Likewise M24 has a maximal simple subgroup of order 6072 and this can be represented as a linear fractional group on the field F23. One generator adds 1 to each element (leaving the point N at infinity fixed), i. e. (0123456789ABCDEFGHIJKLM)(N), and the other is the order reversing permutation, (0N)(1M)(2B)(3F)(4H)(59)(6J)(7D)(8K)(AG)(CL)(EI). A third generator giving M24 sends an element x of F23 to 4x4 − 3x15 (which sends perfect squares via and non-perfect squares via ); computation shows that as a permutation this is (2G968)(3CDI4)(7HABM)(EJLKF).
Automorphism groups of Steiner systems
There exists up to equivalence a unique S(5,8,24) Steiner system W24 (the Witt design). The group M24 is the automorphism group of this Steiner system; that is, the set of permutations which map every block to some other block. The subgroups M23 and M22 are defined to be the stabilizers of a single point and two points respectively.
Similarly, there exists up to equivalence a unique S(5,6,12) Steiner system W12, and the group M12 is its automorphism group. The subgroup M11 is the stabilizer of a point.
An alternative construction of W12 is the 'Kitten' of Curtis (1984).
Automorphism group of the Golay code
The group M24 also is the permutation automorphism group of the binary Golay code W, i.e., the group of permutations of coordinates mapping W to itself. (In coding theory the term "binary Golay code" often refers to a shorter related length 23 code, and the length 24 code used here is called the "extended binary Golay code".) Codewords correspond in a natural way to subsets of a set of 24 objects. Those subsets corresponding to codewords with 8 or 12 coordinates equal to 1 are called octads or dodecads respectively. The octads are the blocks of an S(5,8,24) Steiner system and the binary Golay code is the vector space over field F2 spanned by the octads of the Steiner system.
The simple subgroups M23, M22, M12, and M11 can be defined as subgroups of M24, stabilizers respectively of a single coordinate, an ordered pair of coordinates, a dodecad, and a dodecad together with a single coordinate.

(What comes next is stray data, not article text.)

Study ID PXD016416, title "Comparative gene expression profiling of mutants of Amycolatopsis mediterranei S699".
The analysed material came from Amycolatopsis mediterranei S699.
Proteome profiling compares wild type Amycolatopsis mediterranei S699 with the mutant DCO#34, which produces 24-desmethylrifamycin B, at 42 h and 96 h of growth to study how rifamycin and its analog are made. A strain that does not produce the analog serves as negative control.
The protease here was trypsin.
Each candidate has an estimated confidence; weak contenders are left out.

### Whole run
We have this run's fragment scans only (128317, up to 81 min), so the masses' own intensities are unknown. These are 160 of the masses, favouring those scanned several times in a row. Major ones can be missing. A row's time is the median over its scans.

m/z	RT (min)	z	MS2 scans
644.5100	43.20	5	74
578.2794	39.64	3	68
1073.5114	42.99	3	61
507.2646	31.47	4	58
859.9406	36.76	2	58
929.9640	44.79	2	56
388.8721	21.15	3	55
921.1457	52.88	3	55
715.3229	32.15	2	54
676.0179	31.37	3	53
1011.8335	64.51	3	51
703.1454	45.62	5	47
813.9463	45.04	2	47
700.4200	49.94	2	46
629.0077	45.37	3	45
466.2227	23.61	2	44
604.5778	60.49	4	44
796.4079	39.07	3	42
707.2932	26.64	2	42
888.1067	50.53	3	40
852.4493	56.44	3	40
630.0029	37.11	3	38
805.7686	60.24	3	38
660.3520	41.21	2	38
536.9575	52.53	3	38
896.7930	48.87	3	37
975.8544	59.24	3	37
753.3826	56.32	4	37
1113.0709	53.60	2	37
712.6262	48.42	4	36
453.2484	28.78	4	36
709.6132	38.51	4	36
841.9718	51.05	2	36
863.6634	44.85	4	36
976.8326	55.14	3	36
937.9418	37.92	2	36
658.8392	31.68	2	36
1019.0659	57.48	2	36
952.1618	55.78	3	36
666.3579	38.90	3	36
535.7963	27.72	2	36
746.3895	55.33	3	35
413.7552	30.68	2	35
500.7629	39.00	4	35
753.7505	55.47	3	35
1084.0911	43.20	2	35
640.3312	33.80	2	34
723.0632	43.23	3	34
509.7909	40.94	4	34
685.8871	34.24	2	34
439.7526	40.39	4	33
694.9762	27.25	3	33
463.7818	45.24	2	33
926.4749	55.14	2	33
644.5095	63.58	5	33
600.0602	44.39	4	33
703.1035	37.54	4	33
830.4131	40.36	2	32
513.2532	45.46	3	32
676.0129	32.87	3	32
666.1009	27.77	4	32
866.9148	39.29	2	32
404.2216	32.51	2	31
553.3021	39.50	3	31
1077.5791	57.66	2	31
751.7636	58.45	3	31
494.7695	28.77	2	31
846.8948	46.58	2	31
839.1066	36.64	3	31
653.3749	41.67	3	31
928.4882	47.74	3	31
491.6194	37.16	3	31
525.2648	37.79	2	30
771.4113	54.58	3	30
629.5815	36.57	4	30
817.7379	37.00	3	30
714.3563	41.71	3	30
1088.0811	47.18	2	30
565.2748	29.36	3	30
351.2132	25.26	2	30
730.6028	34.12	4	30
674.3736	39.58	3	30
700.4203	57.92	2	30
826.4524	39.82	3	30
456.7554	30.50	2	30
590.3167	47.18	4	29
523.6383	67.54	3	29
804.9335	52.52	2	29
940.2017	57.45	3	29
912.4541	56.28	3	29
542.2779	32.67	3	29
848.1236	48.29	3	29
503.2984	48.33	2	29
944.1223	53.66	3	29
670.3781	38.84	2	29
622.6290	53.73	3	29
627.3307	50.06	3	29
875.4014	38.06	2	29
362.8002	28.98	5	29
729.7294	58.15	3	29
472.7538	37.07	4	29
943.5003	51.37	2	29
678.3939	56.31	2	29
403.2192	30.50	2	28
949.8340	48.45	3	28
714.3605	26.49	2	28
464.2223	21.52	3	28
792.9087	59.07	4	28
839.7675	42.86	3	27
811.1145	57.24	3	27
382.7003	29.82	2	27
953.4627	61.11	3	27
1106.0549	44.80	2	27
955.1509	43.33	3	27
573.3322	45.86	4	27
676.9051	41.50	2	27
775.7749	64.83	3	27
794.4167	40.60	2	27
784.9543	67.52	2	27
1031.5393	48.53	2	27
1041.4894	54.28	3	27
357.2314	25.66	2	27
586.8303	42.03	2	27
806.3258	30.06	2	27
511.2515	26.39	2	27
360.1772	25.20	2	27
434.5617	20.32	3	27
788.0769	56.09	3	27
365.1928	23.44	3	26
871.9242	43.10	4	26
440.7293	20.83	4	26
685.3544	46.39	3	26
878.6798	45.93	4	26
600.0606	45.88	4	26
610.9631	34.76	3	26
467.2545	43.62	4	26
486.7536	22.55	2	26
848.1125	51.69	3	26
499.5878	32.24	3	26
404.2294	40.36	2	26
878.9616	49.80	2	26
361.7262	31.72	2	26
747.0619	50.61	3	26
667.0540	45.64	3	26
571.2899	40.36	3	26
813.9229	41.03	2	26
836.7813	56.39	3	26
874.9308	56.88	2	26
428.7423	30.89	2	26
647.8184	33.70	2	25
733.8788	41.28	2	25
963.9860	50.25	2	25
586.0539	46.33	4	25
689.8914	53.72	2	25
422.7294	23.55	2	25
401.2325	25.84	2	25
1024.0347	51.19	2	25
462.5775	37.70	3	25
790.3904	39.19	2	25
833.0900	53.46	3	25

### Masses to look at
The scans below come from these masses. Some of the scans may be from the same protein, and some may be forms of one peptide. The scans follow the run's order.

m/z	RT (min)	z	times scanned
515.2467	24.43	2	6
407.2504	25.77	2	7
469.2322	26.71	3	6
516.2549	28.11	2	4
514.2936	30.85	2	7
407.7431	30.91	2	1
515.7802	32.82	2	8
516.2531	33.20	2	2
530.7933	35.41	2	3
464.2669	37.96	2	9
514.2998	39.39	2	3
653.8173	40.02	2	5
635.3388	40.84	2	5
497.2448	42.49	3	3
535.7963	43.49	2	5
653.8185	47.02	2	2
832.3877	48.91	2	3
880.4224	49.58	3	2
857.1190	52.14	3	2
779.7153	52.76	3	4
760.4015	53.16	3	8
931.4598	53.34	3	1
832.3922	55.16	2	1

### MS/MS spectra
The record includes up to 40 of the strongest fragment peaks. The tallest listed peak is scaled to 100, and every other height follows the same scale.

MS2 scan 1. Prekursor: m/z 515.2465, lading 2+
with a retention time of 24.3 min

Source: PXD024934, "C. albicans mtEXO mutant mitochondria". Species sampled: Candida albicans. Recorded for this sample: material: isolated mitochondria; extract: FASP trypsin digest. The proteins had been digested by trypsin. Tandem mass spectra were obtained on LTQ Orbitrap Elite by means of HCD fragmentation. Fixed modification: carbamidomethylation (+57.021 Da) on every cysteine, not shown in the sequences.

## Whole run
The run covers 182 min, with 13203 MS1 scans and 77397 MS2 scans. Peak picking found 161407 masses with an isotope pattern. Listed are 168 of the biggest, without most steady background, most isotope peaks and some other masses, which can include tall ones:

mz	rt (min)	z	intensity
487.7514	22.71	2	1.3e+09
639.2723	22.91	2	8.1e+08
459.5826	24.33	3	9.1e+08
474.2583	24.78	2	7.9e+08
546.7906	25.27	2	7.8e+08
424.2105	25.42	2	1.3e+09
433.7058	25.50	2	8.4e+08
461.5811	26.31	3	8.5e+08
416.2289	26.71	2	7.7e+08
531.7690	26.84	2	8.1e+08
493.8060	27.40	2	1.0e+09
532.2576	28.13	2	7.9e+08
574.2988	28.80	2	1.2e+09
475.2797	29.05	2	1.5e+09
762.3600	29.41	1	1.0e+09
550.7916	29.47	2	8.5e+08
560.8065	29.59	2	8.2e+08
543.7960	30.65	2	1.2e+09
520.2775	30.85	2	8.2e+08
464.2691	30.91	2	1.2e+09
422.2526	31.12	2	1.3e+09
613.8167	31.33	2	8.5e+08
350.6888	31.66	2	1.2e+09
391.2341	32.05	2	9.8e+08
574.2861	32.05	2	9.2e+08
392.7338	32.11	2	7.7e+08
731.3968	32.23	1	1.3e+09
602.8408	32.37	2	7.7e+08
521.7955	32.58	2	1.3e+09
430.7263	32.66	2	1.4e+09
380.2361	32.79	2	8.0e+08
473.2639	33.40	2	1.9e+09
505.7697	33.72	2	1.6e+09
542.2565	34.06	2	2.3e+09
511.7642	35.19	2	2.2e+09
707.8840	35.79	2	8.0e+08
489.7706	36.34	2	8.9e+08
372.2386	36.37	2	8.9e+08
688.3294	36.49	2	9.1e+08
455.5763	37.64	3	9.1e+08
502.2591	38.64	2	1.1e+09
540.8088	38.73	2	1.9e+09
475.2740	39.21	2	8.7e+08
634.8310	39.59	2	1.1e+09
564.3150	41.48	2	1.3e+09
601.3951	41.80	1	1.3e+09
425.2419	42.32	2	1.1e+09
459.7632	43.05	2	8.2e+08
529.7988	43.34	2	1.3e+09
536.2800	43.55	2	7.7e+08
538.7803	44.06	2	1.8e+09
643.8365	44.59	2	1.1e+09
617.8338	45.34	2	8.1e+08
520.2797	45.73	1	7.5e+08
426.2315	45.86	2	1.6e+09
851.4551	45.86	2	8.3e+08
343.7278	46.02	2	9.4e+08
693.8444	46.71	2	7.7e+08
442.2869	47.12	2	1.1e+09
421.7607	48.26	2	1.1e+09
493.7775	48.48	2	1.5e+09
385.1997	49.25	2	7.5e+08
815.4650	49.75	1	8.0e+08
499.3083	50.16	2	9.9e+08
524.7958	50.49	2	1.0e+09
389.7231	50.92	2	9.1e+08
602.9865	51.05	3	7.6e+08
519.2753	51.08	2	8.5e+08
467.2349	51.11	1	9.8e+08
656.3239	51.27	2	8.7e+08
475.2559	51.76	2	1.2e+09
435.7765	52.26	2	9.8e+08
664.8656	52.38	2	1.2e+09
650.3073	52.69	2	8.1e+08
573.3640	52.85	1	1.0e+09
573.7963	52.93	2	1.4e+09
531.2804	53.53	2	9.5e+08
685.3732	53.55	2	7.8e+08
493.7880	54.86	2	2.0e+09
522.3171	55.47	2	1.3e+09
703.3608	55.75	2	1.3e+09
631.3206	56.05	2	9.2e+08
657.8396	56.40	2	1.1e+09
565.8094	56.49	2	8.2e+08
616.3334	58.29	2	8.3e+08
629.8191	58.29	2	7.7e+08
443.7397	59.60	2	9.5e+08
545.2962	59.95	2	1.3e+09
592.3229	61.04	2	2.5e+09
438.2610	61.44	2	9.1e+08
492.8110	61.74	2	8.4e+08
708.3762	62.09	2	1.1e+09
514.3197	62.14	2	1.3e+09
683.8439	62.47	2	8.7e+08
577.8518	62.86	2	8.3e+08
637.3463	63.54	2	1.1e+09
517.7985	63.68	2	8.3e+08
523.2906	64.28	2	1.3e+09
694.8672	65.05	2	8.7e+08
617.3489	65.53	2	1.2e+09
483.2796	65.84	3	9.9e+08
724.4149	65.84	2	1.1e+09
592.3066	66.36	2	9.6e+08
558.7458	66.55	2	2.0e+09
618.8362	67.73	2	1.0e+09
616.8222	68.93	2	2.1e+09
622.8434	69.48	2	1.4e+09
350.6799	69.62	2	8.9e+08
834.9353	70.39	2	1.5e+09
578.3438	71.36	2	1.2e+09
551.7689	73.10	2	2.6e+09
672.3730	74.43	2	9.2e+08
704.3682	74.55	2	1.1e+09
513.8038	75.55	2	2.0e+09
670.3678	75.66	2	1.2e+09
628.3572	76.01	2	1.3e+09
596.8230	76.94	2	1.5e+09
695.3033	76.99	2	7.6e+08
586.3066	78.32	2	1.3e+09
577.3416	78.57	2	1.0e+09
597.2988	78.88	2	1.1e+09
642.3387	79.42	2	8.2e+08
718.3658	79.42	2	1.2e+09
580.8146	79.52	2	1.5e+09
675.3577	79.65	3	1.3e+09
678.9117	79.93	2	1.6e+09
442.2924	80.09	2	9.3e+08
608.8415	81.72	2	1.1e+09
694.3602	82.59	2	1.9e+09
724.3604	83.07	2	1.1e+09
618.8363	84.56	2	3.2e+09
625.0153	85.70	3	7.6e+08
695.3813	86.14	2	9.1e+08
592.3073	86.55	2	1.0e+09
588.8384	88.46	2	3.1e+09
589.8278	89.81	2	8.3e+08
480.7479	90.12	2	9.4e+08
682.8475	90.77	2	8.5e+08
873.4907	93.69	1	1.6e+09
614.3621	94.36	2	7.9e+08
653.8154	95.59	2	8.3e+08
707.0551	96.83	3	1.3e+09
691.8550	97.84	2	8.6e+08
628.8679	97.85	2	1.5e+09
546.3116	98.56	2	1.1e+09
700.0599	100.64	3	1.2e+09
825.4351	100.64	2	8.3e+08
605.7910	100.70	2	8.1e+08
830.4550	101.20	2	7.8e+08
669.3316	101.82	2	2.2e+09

M12 has index 2 in its automorphism group. As a subgroup of M24, M12 acts on the second dodecad as an outer automorphic image of its action on the first dodecad. M11 is a subgroup of M23 but not of M22. This representation of M11 has orbits of 11 and 12. The automorphism group of M12 is a maximal subgroup of M24 of index 1288.
There is a natural connection between the Mathieu groups and the larger Conway groups, because the binary Golay code and the Leech lattice both lie in spaces of dimension 24. The Conway groups in turn are found in the Monster group. Robert Griess refers to the 20 sporadic groups found in the Monster as the Happy Family, and to the Mathieu groups as the first generation.
- Cameron, Peter J. (1999), Permutation Groups, London Mathematical Society Student Texts 45, Cambridge University Press, ISBN 978-0-521-65378-7
- Carmichael, Robert D. (1956) , Introduction to the theory of groups of finite order, New York: Dover Publications, ISBN 978-0-486-60300-1, MR 0075938
- Choi, C. (May 1972), "On Subgroups of M24. I: Stabilizers of Subsets", Transactions of the American Mathematical Society (American Mathematical Society) 167: 1–27, doi:10.2307/1996123, JSTOR 1996123
- Choi, C. (May 1972). "On Subgroups of M24. II: the Maximal Subgroups of M24". Transactions of the American Mathematical Society (American Mathematical Society) 167: 29–47. doi:10.2307/1996124. JSTOR 1996124.
- Conway, John Horton (1971), "Three lectures on exceptional groups", in Powell, M. B.; Higman, Graham, Finite simple groups, Proceedings of an Instructional Conference organized by the London Mathematical Society (a NATO Advanced Study Institute), Oxford, September 1969., Boston, MA: Academic Press, pp. 215–247, ISBN 978-0-12-563850-0, MR 0338152 Reprinted in Conway & Sloane (1999, 267–298)